Recipe: The Redneck Within

The Redneck Within

A soft cooked egg inside a savory muffin.

A complete country breakfast in a muffin. Inspired by The Rebel Within, a much more frou-frou concoction from Craftsman and Wolves in San Francisco. Makes 6 large muffins.

6 soft boiled eggs, carefully peeled then thoroughly chilled (see *NOTE)
1 ½ c all purpose flour
1 ½ c buttermilk
1 large egg, beaten
4 T melted butter (or more if you feel like it)
2 scallions, finely chopped
¾ c country sausage (I use Jones Dairy Farm), cooked then crumbled
½ c cheddar cheese, grated
¼ c Parmesan cheese, grated
¾ t salt
¼ t ground pepper
¾ t baking powder
1 ½ T sugar

Redneck Muffins

A brace of rednecks. The muffin in the feature photo is upper right.

Method: Preheat oven to 400 degrees. Mix dry ingredients including flour, salt, sugar, pepper and baking powder. Add the buttermilk to the beaten egg in a bowl then stir in melted butter. Make a well in the dry ingredients and pour in wet ingredients; stir until just combined. Add cheese, chopped scallions and crumbled sausage and mix thoroughly.

Butter the interior cups of a popover pan (you could use a regular muffin pan, I guess, but the bigger pan is much better) and spread the batter over the bottom and the sides of each cup, leaving a well in the middle. Place one soft boiled egg in the well of each cup. Cover the egg with remaining batter. Cook 40 minutes or until tops are browning and the butter is sizzling in the cups. Cook slightly before serving.


Eggsperiments. See text for explanation of the #1, #2 and #3 preps.

*NOTE: Craftsman and Wolves somehow manages to get the yolk to remain liquid inside the muffin; a lot of people wonder how they do this, now including me. I experimented with three different egg preps. #1 was cooked at 146.5 degrees in a sous vide bath for 45 minutes, then immediately plunged into ice water. #2 was cooked 13 minutes at 167 degrees, then immediately plunged into ice water. #3 was cooked in a more mainstream method: chilled eggs were placed in boiling water, cooked 3 minutes, then plunged into ice water.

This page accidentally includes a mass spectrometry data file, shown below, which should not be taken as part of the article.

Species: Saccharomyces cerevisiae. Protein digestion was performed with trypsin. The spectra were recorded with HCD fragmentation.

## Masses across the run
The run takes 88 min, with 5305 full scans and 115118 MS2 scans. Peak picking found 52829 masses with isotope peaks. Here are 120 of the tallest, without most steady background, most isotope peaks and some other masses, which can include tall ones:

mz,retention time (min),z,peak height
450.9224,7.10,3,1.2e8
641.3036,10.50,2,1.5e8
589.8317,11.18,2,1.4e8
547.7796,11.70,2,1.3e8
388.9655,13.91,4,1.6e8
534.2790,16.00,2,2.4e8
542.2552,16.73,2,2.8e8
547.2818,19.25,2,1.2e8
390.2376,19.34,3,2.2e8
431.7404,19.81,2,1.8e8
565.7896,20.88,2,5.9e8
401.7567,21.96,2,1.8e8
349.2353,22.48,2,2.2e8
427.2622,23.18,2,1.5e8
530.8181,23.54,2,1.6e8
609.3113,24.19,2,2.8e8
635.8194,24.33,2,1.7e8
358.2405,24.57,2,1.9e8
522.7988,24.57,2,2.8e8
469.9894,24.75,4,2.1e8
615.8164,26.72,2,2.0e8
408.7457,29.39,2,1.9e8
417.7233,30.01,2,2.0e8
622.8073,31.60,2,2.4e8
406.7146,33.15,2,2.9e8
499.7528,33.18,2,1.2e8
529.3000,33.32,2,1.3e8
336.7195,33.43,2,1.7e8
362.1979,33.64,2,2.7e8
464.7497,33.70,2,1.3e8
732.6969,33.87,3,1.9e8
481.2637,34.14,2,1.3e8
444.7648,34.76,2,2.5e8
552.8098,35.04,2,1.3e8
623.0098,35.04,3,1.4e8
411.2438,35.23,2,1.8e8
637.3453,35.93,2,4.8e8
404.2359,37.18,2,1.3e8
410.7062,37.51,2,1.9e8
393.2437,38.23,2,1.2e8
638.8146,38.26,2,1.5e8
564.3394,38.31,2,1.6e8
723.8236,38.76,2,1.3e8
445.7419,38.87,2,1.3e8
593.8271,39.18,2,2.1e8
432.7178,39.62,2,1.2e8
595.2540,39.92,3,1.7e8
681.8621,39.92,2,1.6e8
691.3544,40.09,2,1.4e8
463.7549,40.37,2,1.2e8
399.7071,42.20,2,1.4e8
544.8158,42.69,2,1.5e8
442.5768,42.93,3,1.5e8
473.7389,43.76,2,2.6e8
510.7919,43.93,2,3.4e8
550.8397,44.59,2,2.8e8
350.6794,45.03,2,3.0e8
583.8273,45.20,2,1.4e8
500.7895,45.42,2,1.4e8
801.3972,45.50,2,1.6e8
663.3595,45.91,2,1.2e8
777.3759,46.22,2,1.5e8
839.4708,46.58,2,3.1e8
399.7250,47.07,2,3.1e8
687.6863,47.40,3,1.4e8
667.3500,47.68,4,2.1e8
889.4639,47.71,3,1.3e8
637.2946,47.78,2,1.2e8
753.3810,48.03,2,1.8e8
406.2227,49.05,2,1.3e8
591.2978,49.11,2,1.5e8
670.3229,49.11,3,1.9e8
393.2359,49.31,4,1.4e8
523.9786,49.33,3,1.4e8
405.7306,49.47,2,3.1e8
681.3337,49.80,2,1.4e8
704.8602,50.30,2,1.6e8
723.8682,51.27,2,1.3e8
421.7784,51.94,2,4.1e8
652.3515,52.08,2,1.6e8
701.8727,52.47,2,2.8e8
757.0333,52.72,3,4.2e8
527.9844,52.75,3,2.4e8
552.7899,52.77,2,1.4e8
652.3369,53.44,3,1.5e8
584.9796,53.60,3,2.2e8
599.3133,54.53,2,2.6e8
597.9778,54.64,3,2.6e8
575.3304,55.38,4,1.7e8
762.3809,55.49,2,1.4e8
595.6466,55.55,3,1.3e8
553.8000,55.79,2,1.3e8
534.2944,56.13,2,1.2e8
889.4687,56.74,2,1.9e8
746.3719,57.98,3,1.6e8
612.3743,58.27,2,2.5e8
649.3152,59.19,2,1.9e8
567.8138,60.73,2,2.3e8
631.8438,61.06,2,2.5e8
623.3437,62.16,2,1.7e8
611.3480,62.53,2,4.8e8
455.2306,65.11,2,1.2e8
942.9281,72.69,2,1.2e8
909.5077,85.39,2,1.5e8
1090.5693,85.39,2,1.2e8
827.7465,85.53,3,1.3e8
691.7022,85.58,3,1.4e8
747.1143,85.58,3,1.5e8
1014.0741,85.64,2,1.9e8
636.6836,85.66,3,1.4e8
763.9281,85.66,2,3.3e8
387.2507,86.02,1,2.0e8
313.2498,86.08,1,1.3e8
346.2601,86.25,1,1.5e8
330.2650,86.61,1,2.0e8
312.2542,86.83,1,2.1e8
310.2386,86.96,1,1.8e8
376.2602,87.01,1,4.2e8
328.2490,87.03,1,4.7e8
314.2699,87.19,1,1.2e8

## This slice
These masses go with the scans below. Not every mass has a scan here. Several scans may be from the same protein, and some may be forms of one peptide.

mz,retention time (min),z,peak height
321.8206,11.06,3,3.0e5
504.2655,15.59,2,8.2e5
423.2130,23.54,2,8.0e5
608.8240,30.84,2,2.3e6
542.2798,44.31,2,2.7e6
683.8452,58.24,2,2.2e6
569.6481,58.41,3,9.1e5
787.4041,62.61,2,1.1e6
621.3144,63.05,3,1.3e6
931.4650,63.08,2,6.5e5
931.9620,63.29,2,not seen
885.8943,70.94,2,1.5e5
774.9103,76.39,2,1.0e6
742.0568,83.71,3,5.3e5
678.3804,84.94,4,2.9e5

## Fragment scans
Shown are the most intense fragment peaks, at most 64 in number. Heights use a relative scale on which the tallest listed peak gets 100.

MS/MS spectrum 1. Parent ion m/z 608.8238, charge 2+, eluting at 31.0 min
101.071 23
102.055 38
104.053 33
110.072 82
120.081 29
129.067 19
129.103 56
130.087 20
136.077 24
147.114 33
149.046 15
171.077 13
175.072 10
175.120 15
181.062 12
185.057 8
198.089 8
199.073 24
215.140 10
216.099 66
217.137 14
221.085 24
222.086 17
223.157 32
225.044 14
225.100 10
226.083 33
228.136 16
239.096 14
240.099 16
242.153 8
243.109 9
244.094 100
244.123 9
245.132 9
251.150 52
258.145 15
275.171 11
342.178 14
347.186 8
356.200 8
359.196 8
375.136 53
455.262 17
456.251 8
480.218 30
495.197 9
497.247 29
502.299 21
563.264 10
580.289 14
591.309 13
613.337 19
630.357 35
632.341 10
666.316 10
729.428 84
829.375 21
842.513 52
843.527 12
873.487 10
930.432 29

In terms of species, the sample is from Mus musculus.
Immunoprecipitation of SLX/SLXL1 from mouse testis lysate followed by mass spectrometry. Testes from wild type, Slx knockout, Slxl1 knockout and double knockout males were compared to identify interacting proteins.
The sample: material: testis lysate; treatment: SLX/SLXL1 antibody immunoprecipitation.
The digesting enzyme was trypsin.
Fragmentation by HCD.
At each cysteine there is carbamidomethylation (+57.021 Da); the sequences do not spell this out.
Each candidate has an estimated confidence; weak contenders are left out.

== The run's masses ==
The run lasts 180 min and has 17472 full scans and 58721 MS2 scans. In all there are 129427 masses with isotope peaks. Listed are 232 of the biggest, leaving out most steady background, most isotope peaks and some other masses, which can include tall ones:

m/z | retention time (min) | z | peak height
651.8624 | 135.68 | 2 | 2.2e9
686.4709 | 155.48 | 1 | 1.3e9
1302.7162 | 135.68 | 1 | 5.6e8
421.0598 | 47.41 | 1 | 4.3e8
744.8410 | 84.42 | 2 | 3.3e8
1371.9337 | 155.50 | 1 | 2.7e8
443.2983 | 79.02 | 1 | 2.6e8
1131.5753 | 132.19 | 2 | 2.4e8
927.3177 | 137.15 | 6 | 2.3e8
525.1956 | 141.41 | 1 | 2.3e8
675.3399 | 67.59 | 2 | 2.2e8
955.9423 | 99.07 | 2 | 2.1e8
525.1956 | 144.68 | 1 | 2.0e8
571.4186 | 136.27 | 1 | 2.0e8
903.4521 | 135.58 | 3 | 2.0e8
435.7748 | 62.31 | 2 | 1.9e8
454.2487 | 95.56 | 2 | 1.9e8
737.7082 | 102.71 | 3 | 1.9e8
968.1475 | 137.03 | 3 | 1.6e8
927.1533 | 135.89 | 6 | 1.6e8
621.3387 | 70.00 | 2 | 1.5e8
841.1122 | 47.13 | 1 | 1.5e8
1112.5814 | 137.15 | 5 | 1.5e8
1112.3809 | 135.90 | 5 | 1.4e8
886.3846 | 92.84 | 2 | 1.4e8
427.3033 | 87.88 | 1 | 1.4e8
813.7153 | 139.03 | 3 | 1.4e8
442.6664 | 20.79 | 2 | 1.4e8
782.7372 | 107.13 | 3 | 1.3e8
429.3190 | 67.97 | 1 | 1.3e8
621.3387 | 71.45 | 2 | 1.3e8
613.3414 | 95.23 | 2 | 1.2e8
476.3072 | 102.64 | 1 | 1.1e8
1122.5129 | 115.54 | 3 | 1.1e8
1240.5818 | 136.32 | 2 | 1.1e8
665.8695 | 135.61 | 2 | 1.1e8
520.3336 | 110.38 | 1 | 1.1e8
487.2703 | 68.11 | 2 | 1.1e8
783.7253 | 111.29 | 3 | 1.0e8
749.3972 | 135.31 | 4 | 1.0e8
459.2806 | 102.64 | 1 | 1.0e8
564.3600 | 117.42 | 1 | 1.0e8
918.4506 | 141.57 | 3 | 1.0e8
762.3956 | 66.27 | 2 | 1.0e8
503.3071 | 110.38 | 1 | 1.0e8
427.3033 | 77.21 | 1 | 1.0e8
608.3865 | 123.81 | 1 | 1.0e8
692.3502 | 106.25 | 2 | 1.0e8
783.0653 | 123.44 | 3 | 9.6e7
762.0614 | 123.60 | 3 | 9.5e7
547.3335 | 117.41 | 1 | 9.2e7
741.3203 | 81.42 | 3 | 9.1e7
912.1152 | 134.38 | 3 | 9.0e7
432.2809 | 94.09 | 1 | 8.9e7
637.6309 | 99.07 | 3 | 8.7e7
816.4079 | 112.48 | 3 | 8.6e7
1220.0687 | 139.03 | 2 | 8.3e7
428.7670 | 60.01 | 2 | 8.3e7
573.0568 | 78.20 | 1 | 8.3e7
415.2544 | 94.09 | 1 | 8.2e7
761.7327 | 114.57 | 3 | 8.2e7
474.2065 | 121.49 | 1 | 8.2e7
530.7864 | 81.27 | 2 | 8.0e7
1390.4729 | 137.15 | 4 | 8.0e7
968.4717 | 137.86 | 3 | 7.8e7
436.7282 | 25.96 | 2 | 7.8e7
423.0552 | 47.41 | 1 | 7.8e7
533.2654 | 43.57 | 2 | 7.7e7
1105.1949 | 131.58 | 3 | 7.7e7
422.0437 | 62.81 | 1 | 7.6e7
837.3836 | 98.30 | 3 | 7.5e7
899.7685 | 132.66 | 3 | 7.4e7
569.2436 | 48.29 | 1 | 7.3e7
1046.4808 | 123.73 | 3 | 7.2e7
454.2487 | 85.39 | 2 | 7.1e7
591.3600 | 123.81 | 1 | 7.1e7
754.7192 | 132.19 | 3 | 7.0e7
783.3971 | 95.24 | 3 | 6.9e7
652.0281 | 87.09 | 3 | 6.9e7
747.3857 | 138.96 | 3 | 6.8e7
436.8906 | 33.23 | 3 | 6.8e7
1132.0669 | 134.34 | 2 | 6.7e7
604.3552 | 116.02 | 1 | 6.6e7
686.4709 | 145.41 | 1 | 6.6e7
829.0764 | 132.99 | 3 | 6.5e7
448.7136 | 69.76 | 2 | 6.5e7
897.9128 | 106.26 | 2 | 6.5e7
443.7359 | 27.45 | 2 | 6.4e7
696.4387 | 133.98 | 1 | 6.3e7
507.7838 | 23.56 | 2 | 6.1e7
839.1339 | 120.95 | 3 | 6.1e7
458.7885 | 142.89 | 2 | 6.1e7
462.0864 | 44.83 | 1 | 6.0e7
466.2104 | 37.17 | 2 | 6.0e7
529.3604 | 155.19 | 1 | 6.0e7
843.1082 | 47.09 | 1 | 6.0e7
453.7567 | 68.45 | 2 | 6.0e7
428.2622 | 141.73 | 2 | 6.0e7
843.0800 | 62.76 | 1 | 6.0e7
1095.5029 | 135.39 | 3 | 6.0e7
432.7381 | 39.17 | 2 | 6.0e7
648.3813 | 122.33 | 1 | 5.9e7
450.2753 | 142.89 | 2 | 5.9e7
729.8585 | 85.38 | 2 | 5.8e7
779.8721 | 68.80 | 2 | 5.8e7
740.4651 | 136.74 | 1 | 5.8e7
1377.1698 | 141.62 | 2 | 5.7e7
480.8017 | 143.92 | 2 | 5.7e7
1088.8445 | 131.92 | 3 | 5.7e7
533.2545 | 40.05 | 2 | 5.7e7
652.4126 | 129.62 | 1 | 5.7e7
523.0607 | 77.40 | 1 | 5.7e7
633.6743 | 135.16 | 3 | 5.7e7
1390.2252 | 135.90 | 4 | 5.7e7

All of my eggs had set, not runny yolks after cooking the muffins, though none was fully hard boiled. The most free-form of my eggs, the #1 prep, set up pretty well inside the muffin (it’s my feature picture), making me wonder if you might just shape a well in the muffin batter using an egg in its shell then pour a raw egg into the hole. However, that’s not what they do at Craftsman and Wolves, where the smooth surface of the egg inside the muffin proves it was definitely cooked in the shell.

Maybe they partially freeze the eggs? Maybe they cook at a much higher temperature, with or without convection, so the outside cooks faster than the inside? I’ll do some more experimentation, but the current recipe is too good to hold back (I definitely prefer it to C&W’s aristocratic version, which includes crème fraiche). Anyway, I’m not sure a self-respecting redneck would eat an egg that wasn’t cooked all the way through.

ADDENDUM: after I wrote up my recipe I ran across a very detailed report of Rebel Within experimentation by Follow Me Foodie. Mijune has several very good ideas like warming up the buttermilk so the batter temperature is higher when it goes in the oven, and using more leavening which will make an airier batter that cooks faster. She also succeeded in getting a runny yolk in the finished product through a technique that would take a lot of practice. (On my first run I ended up with 2 usable eggs out of 5.) Her article gives me motivation to continue playing with this. For now, however, the recipe above is quite delicious and if it were not for those damn Craftsman and Wolves bakers we would never worry about the runniness of the yolk….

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What’s the first recipe in your cookbook?